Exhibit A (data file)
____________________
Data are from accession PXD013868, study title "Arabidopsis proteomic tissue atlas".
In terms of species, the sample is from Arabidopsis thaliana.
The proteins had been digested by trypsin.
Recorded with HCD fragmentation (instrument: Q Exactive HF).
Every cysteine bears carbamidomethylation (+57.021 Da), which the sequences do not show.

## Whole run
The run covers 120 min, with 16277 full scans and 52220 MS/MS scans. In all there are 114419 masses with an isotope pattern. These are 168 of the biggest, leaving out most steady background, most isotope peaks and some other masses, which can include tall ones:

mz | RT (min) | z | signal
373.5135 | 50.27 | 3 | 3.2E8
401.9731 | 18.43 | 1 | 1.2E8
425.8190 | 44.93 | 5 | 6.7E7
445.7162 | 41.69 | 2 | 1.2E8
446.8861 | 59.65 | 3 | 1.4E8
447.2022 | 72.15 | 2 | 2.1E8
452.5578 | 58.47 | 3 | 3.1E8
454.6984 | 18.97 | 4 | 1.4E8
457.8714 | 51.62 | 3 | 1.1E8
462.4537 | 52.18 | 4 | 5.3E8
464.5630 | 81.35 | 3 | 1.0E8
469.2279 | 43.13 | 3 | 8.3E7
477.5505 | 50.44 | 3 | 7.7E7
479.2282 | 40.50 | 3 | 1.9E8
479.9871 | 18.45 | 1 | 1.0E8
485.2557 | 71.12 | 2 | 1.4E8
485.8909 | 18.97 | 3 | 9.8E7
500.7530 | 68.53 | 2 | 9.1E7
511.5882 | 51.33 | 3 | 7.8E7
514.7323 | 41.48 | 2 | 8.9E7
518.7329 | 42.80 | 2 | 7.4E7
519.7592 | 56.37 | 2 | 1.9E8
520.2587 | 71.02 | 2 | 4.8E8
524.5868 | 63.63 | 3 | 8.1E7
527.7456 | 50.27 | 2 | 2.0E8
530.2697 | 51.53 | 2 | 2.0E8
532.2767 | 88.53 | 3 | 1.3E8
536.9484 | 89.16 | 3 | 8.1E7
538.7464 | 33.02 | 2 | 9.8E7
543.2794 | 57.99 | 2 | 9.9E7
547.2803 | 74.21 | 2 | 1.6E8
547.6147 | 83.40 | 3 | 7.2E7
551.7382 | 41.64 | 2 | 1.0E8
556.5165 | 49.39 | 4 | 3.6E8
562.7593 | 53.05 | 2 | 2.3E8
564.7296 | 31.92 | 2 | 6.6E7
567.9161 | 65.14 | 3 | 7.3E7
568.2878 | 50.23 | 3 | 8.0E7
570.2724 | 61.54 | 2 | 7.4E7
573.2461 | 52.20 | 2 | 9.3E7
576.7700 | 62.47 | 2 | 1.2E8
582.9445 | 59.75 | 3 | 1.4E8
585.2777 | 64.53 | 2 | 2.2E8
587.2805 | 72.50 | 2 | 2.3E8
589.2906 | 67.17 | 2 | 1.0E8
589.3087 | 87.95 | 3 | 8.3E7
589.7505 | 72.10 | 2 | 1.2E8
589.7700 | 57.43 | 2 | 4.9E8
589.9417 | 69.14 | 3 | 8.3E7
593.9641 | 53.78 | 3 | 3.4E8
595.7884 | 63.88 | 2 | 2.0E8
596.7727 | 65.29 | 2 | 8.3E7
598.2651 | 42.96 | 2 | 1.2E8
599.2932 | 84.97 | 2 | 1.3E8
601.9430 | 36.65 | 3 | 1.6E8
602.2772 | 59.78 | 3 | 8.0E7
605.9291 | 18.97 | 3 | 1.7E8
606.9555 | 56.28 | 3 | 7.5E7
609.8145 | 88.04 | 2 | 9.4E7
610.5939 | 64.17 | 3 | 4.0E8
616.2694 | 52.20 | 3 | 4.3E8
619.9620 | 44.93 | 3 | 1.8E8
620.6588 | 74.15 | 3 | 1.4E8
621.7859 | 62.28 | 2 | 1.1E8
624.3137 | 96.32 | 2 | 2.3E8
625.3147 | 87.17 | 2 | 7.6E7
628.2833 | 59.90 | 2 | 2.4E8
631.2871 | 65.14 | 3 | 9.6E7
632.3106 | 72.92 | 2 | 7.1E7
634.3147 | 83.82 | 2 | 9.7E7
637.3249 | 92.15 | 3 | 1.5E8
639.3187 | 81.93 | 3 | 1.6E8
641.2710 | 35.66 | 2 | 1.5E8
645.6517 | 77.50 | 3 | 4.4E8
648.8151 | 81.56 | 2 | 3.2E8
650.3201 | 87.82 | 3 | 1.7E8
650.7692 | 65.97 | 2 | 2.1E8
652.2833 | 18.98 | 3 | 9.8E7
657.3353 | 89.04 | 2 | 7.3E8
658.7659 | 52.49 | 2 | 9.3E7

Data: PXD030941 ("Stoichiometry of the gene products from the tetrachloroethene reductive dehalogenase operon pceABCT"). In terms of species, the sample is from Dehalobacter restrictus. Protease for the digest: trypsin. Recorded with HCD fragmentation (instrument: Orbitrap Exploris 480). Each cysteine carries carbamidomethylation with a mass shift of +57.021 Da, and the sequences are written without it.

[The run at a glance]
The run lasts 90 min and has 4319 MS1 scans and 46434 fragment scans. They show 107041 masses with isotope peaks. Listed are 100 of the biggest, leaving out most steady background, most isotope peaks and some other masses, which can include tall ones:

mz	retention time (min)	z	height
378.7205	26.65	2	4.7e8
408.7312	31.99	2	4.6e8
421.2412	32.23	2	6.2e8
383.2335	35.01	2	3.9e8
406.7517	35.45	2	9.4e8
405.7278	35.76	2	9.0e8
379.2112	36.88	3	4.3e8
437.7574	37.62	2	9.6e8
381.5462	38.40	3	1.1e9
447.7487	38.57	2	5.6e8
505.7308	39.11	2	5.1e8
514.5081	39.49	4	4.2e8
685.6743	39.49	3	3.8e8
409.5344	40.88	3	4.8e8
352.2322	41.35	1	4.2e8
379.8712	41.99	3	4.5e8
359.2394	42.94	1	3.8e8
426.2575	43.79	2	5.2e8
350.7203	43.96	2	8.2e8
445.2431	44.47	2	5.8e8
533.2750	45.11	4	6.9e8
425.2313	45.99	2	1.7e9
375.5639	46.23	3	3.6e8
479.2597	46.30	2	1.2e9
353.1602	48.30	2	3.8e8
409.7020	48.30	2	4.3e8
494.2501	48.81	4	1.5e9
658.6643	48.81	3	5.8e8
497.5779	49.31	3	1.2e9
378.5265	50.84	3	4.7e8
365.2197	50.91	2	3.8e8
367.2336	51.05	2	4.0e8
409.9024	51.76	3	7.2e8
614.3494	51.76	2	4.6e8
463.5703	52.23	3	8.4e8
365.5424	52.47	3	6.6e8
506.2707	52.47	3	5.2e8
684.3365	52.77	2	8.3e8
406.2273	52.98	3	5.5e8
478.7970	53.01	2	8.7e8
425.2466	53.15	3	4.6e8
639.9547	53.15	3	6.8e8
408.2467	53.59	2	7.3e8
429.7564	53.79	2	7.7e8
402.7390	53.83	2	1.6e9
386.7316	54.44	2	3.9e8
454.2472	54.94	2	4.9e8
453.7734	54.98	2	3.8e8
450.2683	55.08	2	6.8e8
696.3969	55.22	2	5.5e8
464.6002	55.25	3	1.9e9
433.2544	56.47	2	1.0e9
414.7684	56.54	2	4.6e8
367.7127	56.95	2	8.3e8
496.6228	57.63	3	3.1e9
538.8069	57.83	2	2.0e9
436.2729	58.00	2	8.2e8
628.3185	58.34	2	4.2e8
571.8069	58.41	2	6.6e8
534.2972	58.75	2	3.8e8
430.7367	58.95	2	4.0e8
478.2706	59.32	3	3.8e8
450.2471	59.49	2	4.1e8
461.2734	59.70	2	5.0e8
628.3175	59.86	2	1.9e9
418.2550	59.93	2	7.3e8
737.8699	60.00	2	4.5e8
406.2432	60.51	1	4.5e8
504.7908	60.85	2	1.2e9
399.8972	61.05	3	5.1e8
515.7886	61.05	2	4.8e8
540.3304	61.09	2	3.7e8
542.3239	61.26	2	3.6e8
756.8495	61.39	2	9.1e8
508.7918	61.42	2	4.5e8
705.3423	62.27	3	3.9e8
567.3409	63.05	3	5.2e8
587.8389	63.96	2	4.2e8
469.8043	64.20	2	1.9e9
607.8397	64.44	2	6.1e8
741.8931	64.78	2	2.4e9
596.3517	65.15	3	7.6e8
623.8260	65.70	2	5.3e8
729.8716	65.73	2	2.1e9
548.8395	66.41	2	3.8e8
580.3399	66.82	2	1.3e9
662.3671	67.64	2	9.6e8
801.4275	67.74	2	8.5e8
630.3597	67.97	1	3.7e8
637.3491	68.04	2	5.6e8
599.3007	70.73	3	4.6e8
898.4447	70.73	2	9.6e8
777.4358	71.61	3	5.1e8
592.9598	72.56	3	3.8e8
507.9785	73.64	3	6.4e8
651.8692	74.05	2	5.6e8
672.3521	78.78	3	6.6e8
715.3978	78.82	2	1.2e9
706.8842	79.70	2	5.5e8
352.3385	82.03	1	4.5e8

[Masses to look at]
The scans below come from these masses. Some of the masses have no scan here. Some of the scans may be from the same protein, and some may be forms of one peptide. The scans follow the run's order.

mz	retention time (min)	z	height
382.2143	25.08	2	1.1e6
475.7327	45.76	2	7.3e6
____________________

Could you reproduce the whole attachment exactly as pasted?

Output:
Data are from accession PXD013868, study title "Arabidopsis proteomic tissue atlas".
In terms of species, the sample is from Arabidopsis thaliana.
The proteins had been digested by trypsin.
Recorded with HCD fragmentation (instrument: Q Exactive HF).
Every cysteine bears carbamidomethylation (+57.021 Da), which the sequences do not show.

## Whole run
The run covers 120 min, with 16277 full scans and 52220 MS/MS scans. In all there are 114419 masses with an isotope pattern. These are 168 of the biggest, leaving out most steady background, most isotope peaks and some other masses, which can include tall ones:

mz | RT (min) | z | signal
373.5135 | 50.27 | 3 | 3.2E8
401.9731 | 18.43 | 1 | 1.2E8
425.8190 | 44.93 | 5 | 6.7E7
445.7162 | 41.69 | 2 | 1.2E8
446.8861 | 59.65 | 3 | 1.4E8
447.2022 | 72.15 | 2 | 2.1E8
452.5578 | 58.47 | 3 | 3.1E8
454.6984 | 18.97 | 4 | 1.4E8
457.8714 | 51.62 | 3 | 1.1E8
462.4537 | 52.18 | 4 | 5.3E8
464.5630 | 81.35 | 3 | 1.0E8
469.2279 | 43.13 | 3 | 8.3E7
477.5505 | 50.44 | 3 | 7.7E7
479.2282 | 40.50 | 3 | 1.9E8
479.9871 | 18.45 | 1 | 1.0E8
485.2557 | 71.12 | 2 | 1.4E8
485.8909 | 18.97 | 3 | 9.8E7
500.7530 | 68.53 | 2 | 9.1E7
511.5882 | 51.33 | 3 | 7.8E7
514.7323 | 41.48 | 2 | 8.9E7
518.7329 | 42.80 | 2 | 7.4E7
519.7592 | 56.37 | 2 | 1.9E8
520.2587 | 71.02 | 2 | 4.8E8
524.5868 | 63.63 | 3 | 8.1E7
527.7456 | 50.27 | 2 | 2.0E8
530.2697 | 51.53 | 2 | 2.0E8
532.2767 | 88.53 | 3 | 1.3E8
536.9484 | 89.16 | 3 | 8.1E7
538.7464 | 33.02 | 2 | 9.8E7
543.2794 | 57.99 | 2 | 9.9E7
547.2803 | 74.21 | 2 | 1.6E8
547.6147 | 83.40 | 3 | 7.2E7
551.7382 | 41.64 | 2 | 1.0E8
556.5165 | 49.39 | 4 | 3.6E8
562.7593 | 53.05 | 2 | 2.3E8
564.7296 | 31.92 | 2 | 6.6E7
567.9161 | 65.14 | 3 | 7.3E7
568.2878 | 50.23 | 3 | 8.0E7
570.2724 | 61.54 | 2 | 7.4E7
573.2461 | 52.20 | 2 | 9.3E7
576.7700 | 62.47 | 2 | 1.2E8
582.9445 | 59.75 | 3 | 1.4E8
585.2777 | 64.53 | 2 | 2.2E8
587.2805 | 72.50 | 2 | 2.3E8
589.2906 | 67.17 | 2 | 1.0E8
589.3087 | 87.95 | 3 | 8.3E7
589.7505 | 72.10 | 2 | 1.2E8
589.7700 | 57.43 | 2 | 4.9E8
589.9417 | 69.14 | 3 | 8.3E7
593.9641 | 53.78 | 3 | 3.4E8
595.7884 | 63.88 | 2 | 2.0E8
596.7727 | 65.29 | 2 | 8.3E7
598.2651 | 42.96 | 2 | 1.2E8
599.2932 | 84.97 | 2 | 1.3E8
601.9430 | 36.65 | 3 | 1.6E8
602.2772 | 59.78 | 3 | 8.0E7
605.9291 | 18.97 | 3 | 1.7E8
606.9555 | 56.28 | 3 | 7.5E7
609.8145 | 88.04 | 2 | 9.4E7
610.5939 | 64.17 | 3 | 4.0E8
616.2694 | 52.20 | 3 | 4.3E8
619.9620 | 44.93 | 3 | 1.8E8
620.6588 | 74.15 | 3 | 1.4E8
621.7859 | 62.28 | 2 | 1.1E8
624.3137 | 96.32 | 2 | 2.3E8
625.3147 | 87.17 | 2 | 7.6E7
628.2833 | 59.90 | 2 | 2.4E8
631.2871 | 65.14 | 3 | 9.6E7
632.3106 | 72.92 | 2 | 7.1E7
634.3147 | 83.82 | 2 | 9.7E7
637.3249 | 92.15 | 3 | 1.5E8
639.3187 | 81.93 | 3 | 1.6E8
641.2710 | 35.66 | 2 | 1.5E8
645.6517 | 77.50 | 3 | 4.4E8
648.8151 | 81.56 | 2 | 3.2E8
650.3201 | 87.82 | 3 | 1.7E8
650.7692 | 65.97 | 2 | 2.1E8
652.2833 | 18.98 | 3 | 9.8E7
657.3353 | 89.04 | 2 | 7.3E8
658.7659 | 52.49 | 2 | 9.3E7

Data: PXD030941 ("Stoichiometry of the gene products from the tetrachloroethene reductive dehalogenase operon pceABCT"). In terms of species, the sample is from Dehalobacter restrictus. Protease for the digest: trypsin. Recorded with HCD fragmentation (instrument: Orbitrap Exploris 480). Each cysteine carries carbamidomethylation with a mass shift of +57.021 Da, and the sequences are written without it.

[The run at a glance]
The run lasts 90 min and has 4319 MS1 scans and 46434 fragment scans. They show 107041 masses with isotope peaks. Listed are 100 of the biggest, leaving out most steady background, most isotope peaks and some other masses, which can include tall ones:

mz	retention time (min)	z	height
378.7205	26.65	2	4.7e8
408.7312	31.99	2	4.6e8
421.2412	32.23	2	6.2e8
383.2335	35.01	2	3.9e8
406.7517	35.45	2	9.4e8
405.7278	35.76	2	9.0e8
379.2112	36.88	3	4.3e8
437.7574	37.62	2	9.6e8
381.5462	38.40	3	1.1e9
447.7487	38.57	2	5.6e8
505.7308	39.11	2	5.1e8
514.5081	39.49	4	4.2e8
685.6743	39.49	3	3.8e8
409.5344	40.88	3	4.8e8
352.2322	41.35	1	4.2e8
379.8712	41.99	3	4.5e8
359.2394	42.94	1	3.8e8
426.2575	43.79	2	5.2e8
350.7203	43.96	2	8.2e8
445.2431	44.47	2	5.8e8
533.2750	45.11	4	6.9e8
425.2313	45.99	2	1.7e9
375.5639	46.23	3	3.6e8
479.2597	46.30	2	1.2e9
353.1602	48.30	2	3.8e8
409.7020	48.30	2	4.3e8
494.2501	48.81	4	1.5e9
658.6643	48.81	3	5.8e8
497.5779	49.31	3	1.2e9
378.5265	50.84	3	4.7e8
365.2197	50.91	2	3.8e8
367.2336	51.05	2	4.0e8
409.9024	51.76	3	7.2e8
614.3494	51.76	2	4.6e8
463.5703	52.23	3	8.4e8
365.5424	52.47	3	6.6e8
506.2707	52.47	3	5.2e8
684.3365	52.77	2	8.3e8
406.2273	52.98	3	5.5e8
478.7970	53.01	2	8.7e8
425.2466	53.15	3	4.6e8
639.9547	53.15	3	6.8e8
408.2467	53.59	2	7.3e8
429.7564	53.79	2	7.7e8
402.7390	53.83	2	1.6e9
386.7316	54.44	2	3.9e8
454.2472	54.94	2	4.9e8
453.7734	54.98	2	3.8e8
450.2683	55.08	2	6.8e8
696.3969	55.22	2	5.5e8
464.6002	55.25	3	1.9e9
433.2544	56.47	2	1.0e9
414.7684	56.54	2	4.6e8
367.7127	56.95	2	8.3e8
496.6228	57.63	3	3.1e9
538.8069	57.83	2	2.0e9
436.2729	58.00	2	8.2e8
628.3185	58.34	2	4.2e8
571.8069	58.41	2	6.6e8
534.2972	58.75	2	3.8e8
430.7367	58.95	2	4.0e8
478.2706	59.32	3	3.8e8
450.2471	59.49	2	4.1e8
461.2734	59.70	2	5.0e8
628.3175	59.86	2	1.9e9
418.2550	59.93	2	7.3e8
737.8699	60.00	2	4.5e8
406.2432	60.51	1	4.5e8
504.7908	60.85	2	1.2e9
399.8972	61.05	3	5.1e8
515.7886	61.05	2	4.8e8
540.3304	61.09	2	3.7e8
542.3239	61.26	2	3.6e8
756.8495	61.39	2	9.1e8
508.7918	61.42	2	4.5e8
705.3423	62.27	3	3.9e8
567.3409	63.05	3	5.2e8
587.8389	63.96	2	4.2e8
469.8043	64.20	2	1.9e9
607.8397	64.44	2	6.1e8
741.8931	64.78	2	2.4e9
596.3517	65.15	3	7.6e8
623.8260	65.70	2	5.3e8
729.8716	65.73	2	2.1e9
548.8395	66.41	2	3.8e8
580.3399	66.82	2	1.3e9
662.3671	67.64	2	9.6e8
801.4275	67.74	2	8.5e8
630.3597	67.97	1	3.7e8
637.3491	68.04	2	5.6e8
599.3007	70.73	3	4.6e8
898.4447	70.73	2	9.6e8
777.4358	71.61	3	5.1e8
592.9598	72.56	3	3.8e8
507.9785	73.64	3	6.4e8
651.8692	74.05	2	5.6e8
672.3521	78.78	3	6.6e8
715.3978	78.82	2	1.2e9
706.8842	79.70	2	5.5e8
352.3385	82.03	1	4.5e8

[Masses to look at]
The scans below come from these masses. Some of the masses have no scan here. Some of the scans may be from the same protein, and some may be forms of one peptide. The scans follow the run's order.

mz	retention time (min)	z	height
382.2143	25.08	2	1.1e6
475.7327	45.76	2	7.3e6